Grassley: 'It would be suicide' for Trump to fire Mueller

Sen. Chuck GrassleyCharles (Chuck) Ernest GrassleyOvernight Health Care — Presented by Partnership for America's Health Care Future — Pelosi unveils signature plan to lower drug prices | Trump says it's 'great to see' plan | Progressives pushing for changes Trump: 'Great to see' Pelosi plan to lower drug prices Pelosi unveils signature plan to lower drug prices MORE (R-Iowa) said Tuesday “it would be suicide” if President TrumpDonald John TrumpAlaska Republican Party cancels 2020 primary Ukrainian official denies Trump pressured president Trump goes after New York Times, Washington Post: 'They have gone totally CRAZY!!!!' MORE ordered the firing of special counsel Robert MuellerRobert (Bob) Swan MuellerLewandowski says Mueller report was 'very clear' in proving 'there was no obstruction,' despite having 'never' read it Fox's Cavuto roasts Trump over criticism of network Mueller report fades from political conversation MORE.

“I have confidence in Mueller, the president ought to have confidence in Mueller, and I think, to answer your question, it would be suicide for the president to want to talk about firing Mueller,” Grassley said on Fox Business Network.


“The less the president said on this whole thing the better off he would be, the stronger his presidency would be,” Grassley continued, adding that he believes the probe into possible collusion between Trump's campaign and Russia in the 2016 presidential election is a “dead end.” 

Trump on Monday lashed out at the Department of Justice and the Mueller probe following reports that FBI agents raided the office of his personal attorney, Michael Cohen.

Federal agents reportedly seized communications between Cohen and Trump, tax documents and records related to Cohen's $130,000 payment to adult-film star Stormy Daniels meant to buy her silence about an affair she says she had with Trump more than a decade ago. The search warrants were obtained by federal prosecutors in New York City after they received a referral "in part" from Mueller. 

The president called the special counsel's investigation a “witch hunt,” claimed Mueller’s team was biased and said multiple people have suggested he fire the special counsel.

“We’ll see what happens,” Trump said.

Legal experts say Trump cannot directly fire Mueller. Instead, Deputy Attorney General Rod RosensteinRod RosensteinLewandowski says Mueller report was 'very clear' in proving 'there was no obstruction,' despite having 'never' read it Nadler's House committee holds a faux hearing in search of a false crime House Democrats seeking Sessions's testimony in impeachment probe MORE would have to fire the special counsel, since Attorney General Jeff SessionsJefferson (Jeff) Beauregard SessionsTrump reignites court fight with Ninth Circuit pick Democrats press Nadler to hold Lewandowski in contempt Pelosi: Lewandowski should have been held in contempt 'right then and there' MORE recused himself from the Russia investigation.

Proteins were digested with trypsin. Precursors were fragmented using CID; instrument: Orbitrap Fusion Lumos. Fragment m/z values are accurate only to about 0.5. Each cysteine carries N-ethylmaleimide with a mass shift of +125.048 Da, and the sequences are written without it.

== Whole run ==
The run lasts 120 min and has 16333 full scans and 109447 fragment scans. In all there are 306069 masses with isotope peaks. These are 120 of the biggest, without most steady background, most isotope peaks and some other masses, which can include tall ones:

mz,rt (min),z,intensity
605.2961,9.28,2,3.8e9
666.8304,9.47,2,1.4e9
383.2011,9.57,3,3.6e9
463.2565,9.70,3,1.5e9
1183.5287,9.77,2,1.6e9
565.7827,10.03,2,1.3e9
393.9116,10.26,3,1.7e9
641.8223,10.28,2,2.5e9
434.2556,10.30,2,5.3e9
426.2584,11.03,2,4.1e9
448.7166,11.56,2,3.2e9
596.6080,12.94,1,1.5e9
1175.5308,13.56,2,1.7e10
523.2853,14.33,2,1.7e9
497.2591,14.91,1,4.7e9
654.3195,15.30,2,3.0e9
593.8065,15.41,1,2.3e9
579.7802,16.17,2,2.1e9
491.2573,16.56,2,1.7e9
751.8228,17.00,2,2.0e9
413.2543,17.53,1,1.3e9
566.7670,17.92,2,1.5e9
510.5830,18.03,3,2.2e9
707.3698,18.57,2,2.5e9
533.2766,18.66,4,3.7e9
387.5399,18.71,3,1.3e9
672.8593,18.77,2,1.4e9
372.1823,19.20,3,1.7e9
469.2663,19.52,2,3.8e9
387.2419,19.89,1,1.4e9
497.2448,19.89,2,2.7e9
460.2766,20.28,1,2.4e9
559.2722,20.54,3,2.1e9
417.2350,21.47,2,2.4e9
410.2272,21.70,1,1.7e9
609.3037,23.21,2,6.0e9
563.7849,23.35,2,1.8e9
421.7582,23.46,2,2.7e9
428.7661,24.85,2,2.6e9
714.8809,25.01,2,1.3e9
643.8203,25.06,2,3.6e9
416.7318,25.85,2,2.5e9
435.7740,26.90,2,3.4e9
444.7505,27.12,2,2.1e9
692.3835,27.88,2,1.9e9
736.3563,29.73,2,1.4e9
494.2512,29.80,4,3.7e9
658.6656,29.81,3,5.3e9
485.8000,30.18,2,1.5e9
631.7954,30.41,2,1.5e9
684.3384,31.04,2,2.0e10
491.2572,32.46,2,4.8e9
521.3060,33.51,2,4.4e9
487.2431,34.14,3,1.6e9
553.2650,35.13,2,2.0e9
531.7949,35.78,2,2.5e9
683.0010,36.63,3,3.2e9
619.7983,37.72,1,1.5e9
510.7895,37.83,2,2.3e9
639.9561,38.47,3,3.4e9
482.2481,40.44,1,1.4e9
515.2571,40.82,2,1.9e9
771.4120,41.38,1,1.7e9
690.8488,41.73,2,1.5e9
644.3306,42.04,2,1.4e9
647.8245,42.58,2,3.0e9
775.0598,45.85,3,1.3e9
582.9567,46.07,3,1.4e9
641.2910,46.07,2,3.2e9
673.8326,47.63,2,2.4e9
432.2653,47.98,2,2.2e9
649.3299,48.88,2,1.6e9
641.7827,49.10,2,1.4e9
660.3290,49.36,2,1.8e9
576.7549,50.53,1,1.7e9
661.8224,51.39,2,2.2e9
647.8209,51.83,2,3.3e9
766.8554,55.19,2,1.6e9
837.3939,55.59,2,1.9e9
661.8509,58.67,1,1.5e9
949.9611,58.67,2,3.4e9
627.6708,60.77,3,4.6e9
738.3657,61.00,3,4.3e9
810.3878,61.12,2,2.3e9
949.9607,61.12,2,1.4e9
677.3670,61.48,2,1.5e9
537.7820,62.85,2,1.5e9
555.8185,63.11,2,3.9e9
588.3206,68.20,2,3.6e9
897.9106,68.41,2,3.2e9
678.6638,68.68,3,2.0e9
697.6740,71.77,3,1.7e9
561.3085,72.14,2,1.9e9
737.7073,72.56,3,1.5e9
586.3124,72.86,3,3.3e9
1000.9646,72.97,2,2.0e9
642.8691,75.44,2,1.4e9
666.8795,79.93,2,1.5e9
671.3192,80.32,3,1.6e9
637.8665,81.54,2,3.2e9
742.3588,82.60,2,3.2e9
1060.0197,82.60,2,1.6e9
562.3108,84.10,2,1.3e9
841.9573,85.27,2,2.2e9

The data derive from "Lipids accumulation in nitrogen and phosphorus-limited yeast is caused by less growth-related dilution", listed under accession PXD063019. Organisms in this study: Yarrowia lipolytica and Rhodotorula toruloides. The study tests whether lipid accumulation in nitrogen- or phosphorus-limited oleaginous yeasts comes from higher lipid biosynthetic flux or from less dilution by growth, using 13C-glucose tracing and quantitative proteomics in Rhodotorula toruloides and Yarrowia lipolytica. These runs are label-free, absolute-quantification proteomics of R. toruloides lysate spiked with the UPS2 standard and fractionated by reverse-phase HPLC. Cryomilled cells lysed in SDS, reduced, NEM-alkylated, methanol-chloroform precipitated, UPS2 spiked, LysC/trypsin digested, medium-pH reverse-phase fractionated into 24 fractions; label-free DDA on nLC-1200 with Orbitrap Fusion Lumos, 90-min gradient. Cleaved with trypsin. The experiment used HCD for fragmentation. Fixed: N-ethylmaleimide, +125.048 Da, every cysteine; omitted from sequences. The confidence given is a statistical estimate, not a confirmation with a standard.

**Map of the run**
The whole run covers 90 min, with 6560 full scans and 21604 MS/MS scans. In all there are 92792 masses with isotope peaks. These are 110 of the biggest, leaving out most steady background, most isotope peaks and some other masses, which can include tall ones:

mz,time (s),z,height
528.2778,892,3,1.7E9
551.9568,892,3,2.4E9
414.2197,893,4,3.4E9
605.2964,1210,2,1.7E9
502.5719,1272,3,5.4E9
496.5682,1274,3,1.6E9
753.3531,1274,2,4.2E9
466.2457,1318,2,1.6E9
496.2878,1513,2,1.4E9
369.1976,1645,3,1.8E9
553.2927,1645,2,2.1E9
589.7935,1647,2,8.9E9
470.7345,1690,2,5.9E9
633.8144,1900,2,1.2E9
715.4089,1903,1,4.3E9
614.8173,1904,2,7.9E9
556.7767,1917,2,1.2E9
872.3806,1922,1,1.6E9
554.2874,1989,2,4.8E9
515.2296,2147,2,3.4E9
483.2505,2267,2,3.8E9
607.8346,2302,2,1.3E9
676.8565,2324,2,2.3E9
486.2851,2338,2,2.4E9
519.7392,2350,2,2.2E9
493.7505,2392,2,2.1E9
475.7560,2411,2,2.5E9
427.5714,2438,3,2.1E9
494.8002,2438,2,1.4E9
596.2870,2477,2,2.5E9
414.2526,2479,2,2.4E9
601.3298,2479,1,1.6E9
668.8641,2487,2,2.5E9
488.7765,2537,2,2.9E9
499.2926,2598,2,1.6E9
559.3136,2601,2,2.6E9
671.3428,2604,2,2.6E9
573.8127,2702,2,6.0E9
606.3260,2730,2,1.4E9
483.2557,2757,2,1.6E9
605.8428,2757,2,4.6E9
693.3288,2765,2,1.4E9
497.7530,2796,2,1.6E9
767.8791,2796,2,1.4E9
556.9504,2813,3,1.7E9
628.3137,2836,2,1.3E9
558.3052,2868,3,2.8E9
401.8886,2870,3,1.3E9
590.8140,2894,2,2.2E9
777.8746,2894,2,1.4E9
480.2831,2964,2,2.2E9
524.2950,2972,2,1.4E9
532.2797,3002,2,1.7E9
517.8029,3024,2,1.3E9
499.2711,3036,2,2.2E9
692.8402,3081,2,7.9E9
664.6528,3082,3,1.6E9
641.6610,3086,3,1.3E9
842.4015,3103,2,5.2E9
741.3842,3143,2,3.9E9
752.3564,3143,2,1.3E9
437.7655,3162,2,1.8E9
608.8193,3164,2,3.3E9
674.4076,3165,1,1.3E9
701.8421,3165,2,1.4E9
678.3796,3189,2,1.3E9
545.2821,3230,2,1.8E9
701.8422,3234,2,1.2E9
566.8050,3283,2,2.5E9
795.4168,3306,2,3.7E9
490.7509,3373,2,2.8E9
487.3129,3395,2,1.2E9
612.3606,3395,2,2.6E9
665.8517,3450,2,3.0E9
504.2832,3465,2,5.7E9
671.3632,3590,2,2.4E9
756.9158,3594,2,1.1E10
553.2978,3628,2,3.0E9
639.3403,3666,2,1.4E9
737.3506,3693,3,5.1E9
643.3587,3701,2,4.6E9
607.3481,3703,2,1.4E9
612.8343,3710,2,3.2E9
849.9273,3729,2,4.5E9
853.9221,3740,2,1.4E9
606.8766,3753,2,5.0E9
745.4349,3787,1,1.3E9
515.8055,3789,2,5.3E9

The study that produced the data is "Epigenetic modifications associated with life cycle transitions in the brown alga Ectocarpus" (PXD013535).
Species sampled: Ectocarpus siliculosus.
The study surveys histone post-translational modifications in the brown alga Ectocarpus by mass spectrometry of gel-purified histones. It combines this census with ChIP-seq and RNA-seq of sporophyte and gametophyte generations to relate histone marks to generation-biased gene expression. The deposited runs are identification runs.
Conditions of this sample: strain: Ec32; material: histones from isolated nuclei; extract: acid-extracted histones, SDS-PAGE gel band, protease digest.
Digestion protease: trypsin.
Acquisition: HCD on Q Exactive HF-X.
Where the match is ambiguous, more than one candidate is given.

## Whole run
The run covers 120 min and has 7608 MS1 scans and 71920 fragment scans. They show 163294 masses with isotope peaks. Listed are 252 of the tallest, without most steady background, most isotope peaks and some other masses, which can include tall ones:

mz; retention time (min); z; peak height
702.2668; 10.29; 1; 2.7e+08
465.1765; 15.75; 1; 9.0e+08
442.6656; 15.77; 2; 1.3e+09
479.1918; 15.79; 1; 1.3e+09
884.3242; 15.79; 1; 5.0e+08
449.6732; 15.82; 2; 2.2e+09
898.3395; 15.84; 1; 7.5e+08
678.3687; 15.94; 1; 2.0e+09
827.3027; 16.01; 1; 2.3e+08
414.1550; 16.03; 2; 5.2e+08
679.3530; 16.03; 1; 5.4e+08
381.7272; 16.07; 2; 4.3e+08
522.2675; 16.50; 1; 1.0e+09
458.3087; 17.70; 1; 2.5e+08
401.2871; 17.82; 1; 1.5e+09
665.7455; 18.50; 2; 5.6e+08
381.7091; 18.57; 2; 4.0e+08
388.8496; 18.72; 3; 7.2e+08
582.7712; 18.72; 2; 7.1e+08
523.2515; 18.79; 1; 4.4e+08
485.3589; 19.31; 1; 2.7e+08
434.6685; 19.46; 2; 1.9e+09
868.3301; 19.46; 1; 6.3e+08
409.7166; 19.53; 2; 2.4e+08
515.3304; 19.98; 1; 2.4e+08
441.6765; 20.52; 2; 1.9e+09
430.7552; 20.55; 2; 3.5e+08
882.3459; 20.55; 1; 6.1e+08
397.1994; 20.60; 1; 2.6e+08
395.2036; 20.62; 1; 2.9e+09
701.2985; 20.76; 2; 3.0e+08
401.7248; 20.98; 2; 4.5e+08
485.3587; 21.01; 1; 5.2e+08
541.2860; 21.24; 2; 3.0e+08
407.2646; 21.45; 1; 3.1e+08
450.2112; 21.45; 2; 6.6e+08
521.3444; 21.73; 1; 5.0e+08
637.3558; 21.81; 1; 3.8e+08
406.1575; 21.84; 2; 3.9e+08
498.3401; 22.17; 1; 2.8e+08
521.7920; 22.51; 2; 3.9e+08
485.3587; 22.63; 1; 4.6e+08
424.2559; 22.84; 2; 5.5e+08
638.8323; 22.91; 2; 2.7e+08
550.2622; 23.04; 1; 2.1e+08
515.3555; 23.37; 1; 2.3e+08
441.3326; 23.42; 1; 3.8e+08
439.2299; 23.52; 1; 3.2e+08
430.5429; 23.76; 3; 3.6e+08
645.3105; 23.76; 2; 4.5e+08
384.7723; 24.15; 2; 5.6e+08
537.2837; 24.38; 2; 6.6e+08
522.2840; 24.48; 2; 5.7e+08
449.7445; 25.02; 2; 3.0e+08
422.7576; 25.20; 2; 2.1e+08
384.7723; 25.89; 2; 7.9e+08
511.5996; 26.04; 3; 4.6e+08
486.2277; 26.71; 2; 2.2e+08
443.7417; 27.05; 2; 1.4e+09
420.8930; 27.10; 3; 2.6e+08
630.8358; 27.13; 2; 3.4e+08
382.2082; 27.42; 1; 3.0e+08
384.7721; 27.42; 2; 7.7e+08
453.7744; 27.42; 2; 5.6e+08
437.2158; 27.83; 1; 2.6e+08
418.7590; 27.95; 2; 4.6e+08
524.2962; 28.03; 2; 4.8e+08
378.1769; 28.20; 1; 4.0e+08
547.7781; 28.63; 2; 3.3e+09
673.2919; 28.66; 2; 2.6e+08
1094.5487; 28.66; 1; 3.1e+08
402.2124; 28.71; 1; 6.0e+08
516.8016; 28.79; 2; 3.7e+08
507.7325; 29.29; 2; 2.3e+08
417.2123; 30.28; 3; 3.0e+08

Grassley on Tuesday said that there's not yet enough information about the raid to know if there are any issues with it.

“It looks to me like the only real issue is the extent to which lawyer–client relationship between Cohen and Trump might be violated," Grassley said. "And I’m sure that the judge that gave the order that this raid could be made would be confident that would not be an issue."

Trump's frequent attacks on the special counsel have periodically sparked concern from Democrats that he will seek to fire Mueller before he can conclude his investigation into Russia's meddling in the 2016 election and possible collusion between the Kremlin and the Trump campaign.

Republicans have brushed aside those concerns and rejected calls for legislation that would prevent Trump from firing the special counsel, saying such a measure is "not necessary."

Trump reportedly ordered Mueller's firing last June but backed off the idea when White House counsel Don McGahn threatened to resign.